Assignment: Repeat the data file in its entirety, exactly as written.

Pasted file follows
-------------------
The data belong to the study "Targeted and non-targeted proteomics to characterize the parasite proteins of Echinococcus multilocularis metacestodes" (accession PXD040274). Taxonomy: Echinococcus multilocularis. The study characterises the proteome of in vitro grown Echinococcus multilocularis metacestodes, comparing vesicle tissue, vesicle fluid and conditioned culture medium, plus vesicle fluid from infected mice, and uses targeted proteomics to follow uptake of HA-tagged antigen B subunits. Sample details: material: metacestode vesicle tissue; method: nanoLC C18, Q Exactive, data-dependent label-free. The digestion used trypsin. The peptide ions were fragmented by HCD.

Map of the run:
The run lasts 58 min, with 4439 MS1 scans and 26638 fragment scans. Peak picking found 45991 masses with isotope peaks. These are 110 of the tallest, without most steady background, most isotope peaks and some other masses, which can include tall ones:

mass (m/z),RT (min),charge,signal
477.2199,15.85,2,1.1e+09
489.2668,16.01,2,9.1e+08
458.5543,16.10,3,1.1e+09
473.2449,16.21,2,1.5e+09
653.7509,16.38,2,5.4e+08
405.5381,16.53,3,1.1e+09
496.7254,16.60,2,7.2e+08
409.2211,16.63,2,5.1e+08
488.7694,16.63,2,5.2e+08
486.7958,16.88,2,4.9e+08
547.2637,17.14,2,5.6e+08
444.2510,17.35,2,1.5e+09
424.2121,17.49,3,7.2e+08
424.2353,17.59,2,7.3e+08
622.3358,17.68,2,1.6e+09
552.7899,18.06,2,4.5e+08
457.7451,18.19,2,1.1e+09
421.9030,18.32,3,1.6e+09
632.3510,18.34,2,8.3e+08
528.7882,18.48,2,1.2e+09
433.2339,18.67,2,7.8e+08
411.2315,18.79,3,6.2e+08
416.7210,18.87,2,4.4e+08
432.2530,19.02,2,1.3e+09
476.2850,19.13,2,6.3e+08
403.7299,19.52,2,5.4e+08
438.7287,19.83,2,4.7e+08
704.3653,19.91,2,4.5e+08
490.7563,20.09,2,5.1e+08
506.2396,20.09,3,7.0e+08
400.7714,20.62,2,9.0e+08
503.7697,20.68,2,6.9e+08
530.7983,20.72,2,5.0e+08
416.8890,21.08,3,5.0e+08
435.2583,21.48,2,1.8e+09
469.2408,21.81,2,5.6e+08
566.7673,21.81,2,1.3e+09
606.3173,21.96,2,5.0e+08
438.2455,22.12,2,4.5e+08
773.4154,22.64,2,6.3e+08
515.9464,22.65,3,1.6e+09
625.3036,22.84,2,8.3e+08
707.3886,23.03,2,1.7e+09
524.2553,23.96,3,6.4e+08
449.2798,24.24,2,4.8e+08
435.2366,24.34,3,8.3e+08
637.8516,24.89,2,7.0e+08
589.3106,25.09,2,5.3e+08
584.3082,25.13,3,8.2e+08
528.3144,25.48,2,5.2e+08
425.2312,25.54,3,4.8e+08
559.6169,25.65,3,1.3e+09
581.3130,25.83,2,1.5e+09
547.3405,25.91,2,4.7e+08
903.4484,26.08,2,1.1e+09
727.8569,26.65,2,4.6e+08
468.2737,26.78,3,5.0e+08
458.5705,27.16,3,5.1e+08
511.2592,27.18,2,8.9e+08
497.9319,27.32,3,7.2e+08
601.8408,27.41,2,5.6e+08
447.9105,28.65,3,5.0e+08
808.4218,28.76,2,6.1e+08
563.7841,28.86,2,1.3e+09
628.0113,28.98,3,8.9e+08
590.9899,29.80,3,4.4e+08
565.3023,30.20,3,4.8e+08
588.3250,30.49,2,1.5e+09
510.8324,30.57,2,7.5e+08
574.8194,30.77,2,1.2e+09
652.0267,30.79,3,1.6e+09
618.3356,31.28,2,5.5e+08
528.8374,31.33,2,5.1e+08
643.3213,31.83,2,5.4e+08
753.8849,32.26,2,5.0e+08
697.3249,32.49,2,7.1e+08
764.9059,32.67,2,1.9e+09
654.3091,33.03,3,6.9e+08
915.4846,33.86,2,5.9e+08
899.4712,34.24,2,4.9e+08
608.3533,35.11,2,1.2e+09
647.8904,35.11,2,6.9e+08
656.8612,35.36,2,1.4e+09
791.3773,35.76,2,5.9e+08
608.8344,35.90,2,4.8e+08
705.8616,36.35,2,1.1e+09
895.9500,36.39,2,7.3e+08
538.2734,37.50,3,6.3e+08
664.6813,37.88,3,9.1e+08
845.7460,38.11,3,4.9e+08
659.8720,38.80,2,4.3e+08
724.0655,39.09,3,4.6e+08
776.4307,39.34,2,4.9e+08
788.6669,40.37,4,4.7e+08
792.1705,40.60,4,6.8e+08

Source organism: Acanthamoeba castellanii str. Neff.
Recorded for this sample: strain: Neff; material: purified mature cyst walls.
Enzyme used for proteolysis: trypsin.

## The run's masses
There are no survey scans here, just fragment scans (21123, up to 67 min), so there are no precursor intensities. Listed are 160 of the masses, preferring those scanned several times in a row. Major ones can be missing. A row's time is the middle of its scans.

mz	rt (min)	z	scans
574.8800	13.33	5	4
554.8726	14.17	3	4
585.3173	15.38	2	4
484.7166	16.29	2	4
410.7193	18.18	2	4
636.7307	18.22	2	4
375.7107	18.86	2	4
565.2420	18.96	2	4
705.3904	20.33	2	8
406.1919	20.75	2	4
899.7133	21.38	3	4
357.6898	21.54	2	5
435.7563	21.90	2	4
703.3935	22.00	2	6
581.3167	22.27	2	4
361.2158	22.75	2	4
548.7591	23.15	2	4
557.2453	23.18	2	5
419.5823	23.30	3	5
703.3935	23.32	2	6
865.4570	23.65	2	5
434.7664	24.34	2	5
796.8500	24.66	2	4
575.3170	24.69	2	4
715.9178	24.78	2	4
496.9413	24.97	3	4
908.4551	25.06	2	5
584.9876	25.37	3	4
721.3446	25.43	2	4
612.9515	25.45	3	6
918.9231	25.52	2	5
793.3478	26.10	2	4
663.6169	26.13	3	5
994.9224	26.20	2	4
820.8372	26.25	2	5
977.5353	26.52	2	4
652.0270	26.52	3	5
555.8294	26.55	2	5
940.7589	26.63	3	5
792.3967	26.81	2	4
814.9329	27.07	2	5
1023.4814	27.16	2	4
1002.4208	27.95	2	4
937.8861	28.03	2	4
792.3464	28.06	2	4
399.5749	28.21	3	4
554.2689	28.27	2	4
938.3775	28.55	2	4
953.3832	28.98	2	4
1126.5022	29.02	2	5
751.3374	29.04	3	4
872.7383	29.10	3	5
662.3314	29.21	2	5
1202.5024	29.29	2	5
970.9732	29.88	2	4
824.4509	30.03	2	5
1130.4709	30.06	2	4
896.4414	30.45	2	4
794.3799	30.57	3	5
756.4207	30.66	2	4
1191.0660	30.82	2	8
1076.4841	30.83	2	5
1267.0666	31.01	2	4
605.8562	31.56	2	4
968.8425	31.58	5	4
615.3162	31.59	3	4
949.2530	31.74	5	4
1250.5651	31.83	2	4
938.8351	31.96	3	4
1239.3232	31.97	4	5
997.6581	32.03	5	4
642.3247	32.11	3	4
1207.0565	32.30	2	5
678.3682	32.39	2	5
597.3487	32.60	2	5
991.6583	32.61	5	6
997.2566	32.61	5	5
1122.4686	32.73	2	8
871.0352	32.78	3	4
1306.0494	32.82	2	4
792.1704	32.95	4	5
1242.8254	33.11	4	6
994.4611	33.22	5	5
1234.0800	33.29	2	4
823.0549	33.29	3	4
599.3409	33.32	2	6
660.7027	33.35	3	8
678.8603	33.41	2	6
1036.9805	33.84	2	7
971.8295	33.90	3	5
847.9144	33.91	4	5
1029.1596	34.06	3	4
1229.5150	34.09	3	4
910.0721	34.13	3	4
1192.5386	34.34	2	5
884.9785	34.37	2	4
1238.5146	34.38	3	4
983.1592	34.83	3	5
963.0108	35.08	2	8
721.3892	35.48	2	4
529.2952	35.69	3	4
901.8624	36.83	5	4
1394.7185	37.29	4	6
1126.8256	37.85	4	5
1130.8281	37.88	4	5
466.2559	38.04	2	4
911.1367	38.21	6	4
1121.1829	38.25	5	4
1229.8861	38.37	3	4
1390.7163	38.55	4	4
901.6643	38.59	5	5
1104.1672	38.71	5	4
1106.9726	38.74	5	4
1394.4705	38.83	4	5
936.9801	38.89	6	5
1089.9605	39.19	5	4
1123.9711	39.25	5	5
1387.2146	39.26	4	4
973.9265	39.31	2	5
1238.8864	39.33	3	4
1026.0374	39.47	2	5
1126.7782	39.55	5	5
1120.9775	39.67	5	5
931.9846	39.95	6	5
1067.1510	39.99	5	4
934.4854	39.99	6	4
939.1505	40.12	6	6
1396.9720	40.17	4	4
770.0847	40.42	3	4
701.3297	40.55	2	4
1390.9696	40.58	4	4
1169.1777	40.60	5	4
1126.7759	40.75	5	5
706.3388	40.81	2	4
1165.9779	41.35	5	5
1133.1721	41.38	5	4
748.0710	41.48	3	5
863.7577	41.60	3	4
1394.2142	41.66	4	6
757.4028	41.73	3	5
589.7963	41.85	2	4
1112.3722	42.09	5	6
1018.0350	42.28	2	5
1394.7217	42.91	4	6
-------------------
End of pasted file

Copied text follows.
The data belong to the study "Targeted and non-targeted proteomics to characterize the parasite proteins of Echinococcus multilocularis metacestodes" (accession PXD040274). Taxonomy: Echinococcus multilocularis. The study characterises the proteome of in vitro grown Echinococcus multilocularis metacestodes, comparing vesicle tissue, vesicle fluid and conditioned culture medium, plus vesicle fluid from infected mice, and uses targeted proteomics to follow uptake of HA-tagged antigen B subunits. Sample details: material: metacestode vesicle tissue; method: nanoLC C18, Q Exactive, data-dependent label-free. The digestion used trypsin. The peptide ions were fragmented by HCD.

Map of the run:
The run lasts 58 min, with 4439 MS1 scans and 26638 fragment scans. Peak picking found 45991 masses with isotope peaks. These are 110 of the tallest, without most steady background, most isotope peaks and some other masses, which can include tall ones:

mass (m/z),RT (min),charge,signal
477.2199,15.85,2,1.1e+09
489.2668,16.01,2,9.1e+08
458.5543,16.10,3,1.1e+09
473.2449,16.21,2,1.5e+09
653.7509,16.38,2,5.4e+08
405.5381,16.53,3,1.1e+09
496.7254,16.60,2,7.2e+08
409.2211,16.63,2,5.1e+08
488.7694,16.63,2,5.2e+08
486.7958,16.88,2,4.9e+08
547.2637,17.14,2,5.6e+08
444.2510,17.35,2,1.5e+09
424.2121,17.49,3,7.2e+08
424.2353,17.59,2,7.3e+08
622.3358,17.68,2,1.6e+09
552.7899,18.06,2,4.5e+08
457.7451,18.19,2,1.1e+09
421.9030,18.32,3,1.6e+09
632.3510,18.34,2,8.3e+08
528.7882,18.48,2,1.2e+09
433.2339,18.67,2,7.8e+08
411.2315,18.79,3,6.2e+08
416.7210,18.87,2,4.4e+08
432.2530,19.02,2,1.3e+09
476.2850,19.13,2,6.3e+08
403.7299,19.52,2,5.4e+08
438.7287,19.83,2,4.7e+08
704.3653,19.91,2,4.5e+08
490.7563,20.09,2,5.1e+08
506.2396,20.09,3,7.0e+08
400.7714,20.62,2,9.0e+08
503.7697,20.68,2,6.9e+08
530.7983,20.72,2,5.0e+08
416.8890,21.08,3,5.0e+08
435.2583,21.48,2,1.8e+09
469.2408,21.81,2,5.6e+08
566.7673,21.81,2,1.3e+09
606.3173,21.96,2,5.0e+08
438.2455,22.12,2,4.5e+08
773.4154,22.64,2,6.3e+08
515.9464,22.65,3,1.6e+09
625.3036,22.84,2,8.3e+08
707.3886,23.03,2,1.7e+09
524.2553,23.96,3,6.4e+08
449.2798,24.24,2,4.8e+08
435.2366,24.34,3,8.3e+08
637.8516,24.89,2,7.0e+08
589.3106,25.09,2,5.3e+08
584.3082,25.13,3,8.2e+08
528.3144,25.48,2,5.2e+08
425.2312,25.54,3,4.8e+08
559.6169,25.65,3,1.3e+09
581.3130,25.83,2,1.5e+09
547.3405,25.91,2,4.7e+08
903.4484,26.08,2,1.1e+09
727.8569,26.65,2,4.6e+08
468.2737,26.78,3,5.0e+08
458.5705,27.16,3,5.1e+08
511.2592,27.18,2,8.9e+08
497.9319,27.32,3,7.2e+08
601.8408,27.41,2,5.6e+08
447.9105,28.65,3,5.0e+08
808.4218,28.76,2,6.1e+08
563.7841,28.86,2,1.3e+09
628.0113,28.98,3,8.9e+08
590.9899,29.80,3,4.4e+08
565.3023,30.20,3,4.8e+08
588.3250,30.49,2,1.5e+09
510.8324,30.57,2,7.5e+08
574.8194,30.77,2,1.2e+09
652.0267,30.79,3,1.6e+09
618.3356,31.28,2,5.5e+08
528.8374,31.33,2,5.1e+08
643.3213,31.83,2,5.4e+08
753.8849,32.26,2,5.0e+08
697.3249,32.49,2,7.1e+08
764.9059,32.67,2,1.9e+09
654.3091,33.03,3,6.9e+08
915.4846,33.86,2,5.9e+08
899.4712,34.24,2,4.9e+08
608.3533,35.11,2,1.2e+09
647.8904,35.11,2,6.9e+08
656.8612,35.36,2,1.4e+09
791.3773,35.76,2,5.9e+08
608.8344,35.90,2,4.8e+08
705.8616,36.35,2,1.1e+09
895.9500,36.39,2,7.3e+08
538.2734,37.50,3,6.3e+08
664.6813,37.88,3,9.1e+08
845.7460,38.11,3,4.9e+08
659.8720,38.80,2,4.3e+08
724.0655,39.09,3,4.6e+08
776.4307,39.34,2,4.9e+08
788.6669,40.37,4,4.7e+08
792.1705,40.60,4,6.8e+08

Source organism: Acanthamoeba castellanii str. Neff.
Recorded for this sample: strain: Neff; material: purified mature cyst walls.
Enzyme used for proteolysis: trypsin.

## The run's masses
There are no survey scans here, just fragment scans (21123, up to 67 min), so there are no precursor intensities. Listed are 160 of the masses, preferring those scanned several times in a row. Major ones can be missing. A row's time is the middle of its scans.

mz	rt (min)	z	scans
574.8800	13.33	5	4
554.8726	14.17	3	4
585.3173	15.38	2	4
484.7166	16.29	2	4
410.7193	18.18	2	4
636.7307	18.22	2	4
375.7107	18.86	2	4
565.2420	18.96	2	4
705.3904	20.33	2	8
406.1919	20.75	2	4
899.7133	21.38	3	4
357.6898	21.54	2	5
435.7563	21.90	2	4
703.3935	22.00	2	6
581.3167	22.27	2	4
361.2158	22.75	2	4
548.7591	23.15	2	4
557.2453	23.18	2	5
419.5823	23.30	3	5
703.3935	23.32	2	6
865.4570	23.65	2	5
434.7664	24.34	2	5
796.8500	24.66	2	4
575.3170	24.69	2	4
715.9178	24.78	2	4
496.9413	24.97	3	4
908.4551	25.06	2	5
584.9876	25.37	3	4
721.3446	25.43	2	4
612.9515	25.45	3	6
918.9231	25.52	2	5
793.3478	26.10	2	4
663.6169	26.13	3	5
994.9224	26.20	2	4
820.8372	26.25	2	5
977.5353	26.52	2	4
652.0270	26.52	3	5
555.8294	26.55	2	5
940.7589	26.63	3	5
792.3967	26.81	2	4
814.9329	27.07	2	5
1023.4814	27.16	2	4
1002.4208	27.95	2	4
937.8861	28.03	2	4
792.3464	28.06	2	4
399.5749	28.21	3	4
554.2689	28.27	2	4
938.3775	28.55	2	4
953.3832	28.98	2	4
1126.5022	29.02	2	5
751.3374	29.04	3	4
872.7383	29.10	3	5
662.3314	29.21	2	5
1202.5024	29.29	2	5
970.9732	29.88	2	4
824.4509	30.03	2	5
1130.4709	30.06	2	4
896.4414	30.45	2	4
794.3799	30.57	3	5
756.4207	30.66	2	4
1191.0660	30.82	2	8
1076.4841	30.83	2	5
1267.0666	31.01	2	4
605.8562	31.56	2	4
968.8425	31.58	5	4
615.3162	31.59	3	4
949.2530	31.74	5	4
1250.5651	31.83	2	4
938.8351	31.96	3	4
1239.3232	31.97	4	5
997.6581	32.03	5	4
642.3247	32.11	3	4
1207.0565	32.30	2	5
678.3682	32.39	2	5
597.3487	32.60	2	5
991.6583	32.61	5	6
997.2566	32.61	5	5
1122.4686	32.73	2	8
871.0352	32.78	3	4
1306.0494	32.82	2	4
792.1704	32.95	4	5
1242.8254	33.11	4	6
994.4611	33.22	5	5
1234.0800	33.29	2	4
823.0549	33.29	3	4
599.3409	33.32	2	6
660.7027	33.35	3	8
678.8603	33.41	2	6
1036.9805	33.84	2	7
971.8295	33.90	3	5
847.9144	33.91	4	5
1029.1596	34.06	3	4
1229.5150	34.09	3	4
910.0721	34.13	3	4
1192.5386	34.34	2	5
884.9785	34.37	2	4
1238.5146	34.38	3	4
983.1592	34.83	3	5
963.0108	35.08	2	8
721.3892	35.48	2	4
529.2952	35.69	3	4
901.8624	36.83	5	4
1394.7185	37.29	4	6
1126.8256	37.85	4	5
1130.8281	37.88	4	5
466.2559	38.04	2	4
911.1367	38.21	6	4
1121.1829	38.25	5	4
1229.8861	38.37	3	4
1390.7163	38.55	4	4
901.6643	38.59	5	5
1104.1672	38.71	5	4
1106.9726	38.74	5	4
1394.4705	38.83	4	5
936.9801	38.89	6	5
1089.9605	39.19	5	4
1123.9711	39.25	5	5
1387.2146	39.26	4	4
973.9265	39.31	2	5
1238.8864	39.33	3	4
1026.0374	39.47	2	5
1126.7782	39.55	5	5
1120.9775	39.67	5	5
931.9846	39.95	6	5
1067.1510	39.99	5	4
934.4854	39.99	6	4
939.1505	40.12	6	6
1396.9720	40.17	4	4
770.0847	40.42	3	4
701.3297	40.55	2	4
1390.9696	40.58	4	4
1169.1777	40.60	5	4
1126.7759	40.75	5	5
706.3388	40.81	2	4
1165.9779	41.35	5	5
1133.1721	41.38	5	4
748.0710	41.48	3	5
863.7577	41.60	3	4
1394.2142	41.66	4	6
757.4028	41.73	3	5
589.7963	41.85	2	4
1112.3722	42.09	5	6
1018.0350	42.28	2	5
1394.7217	42.91	4	6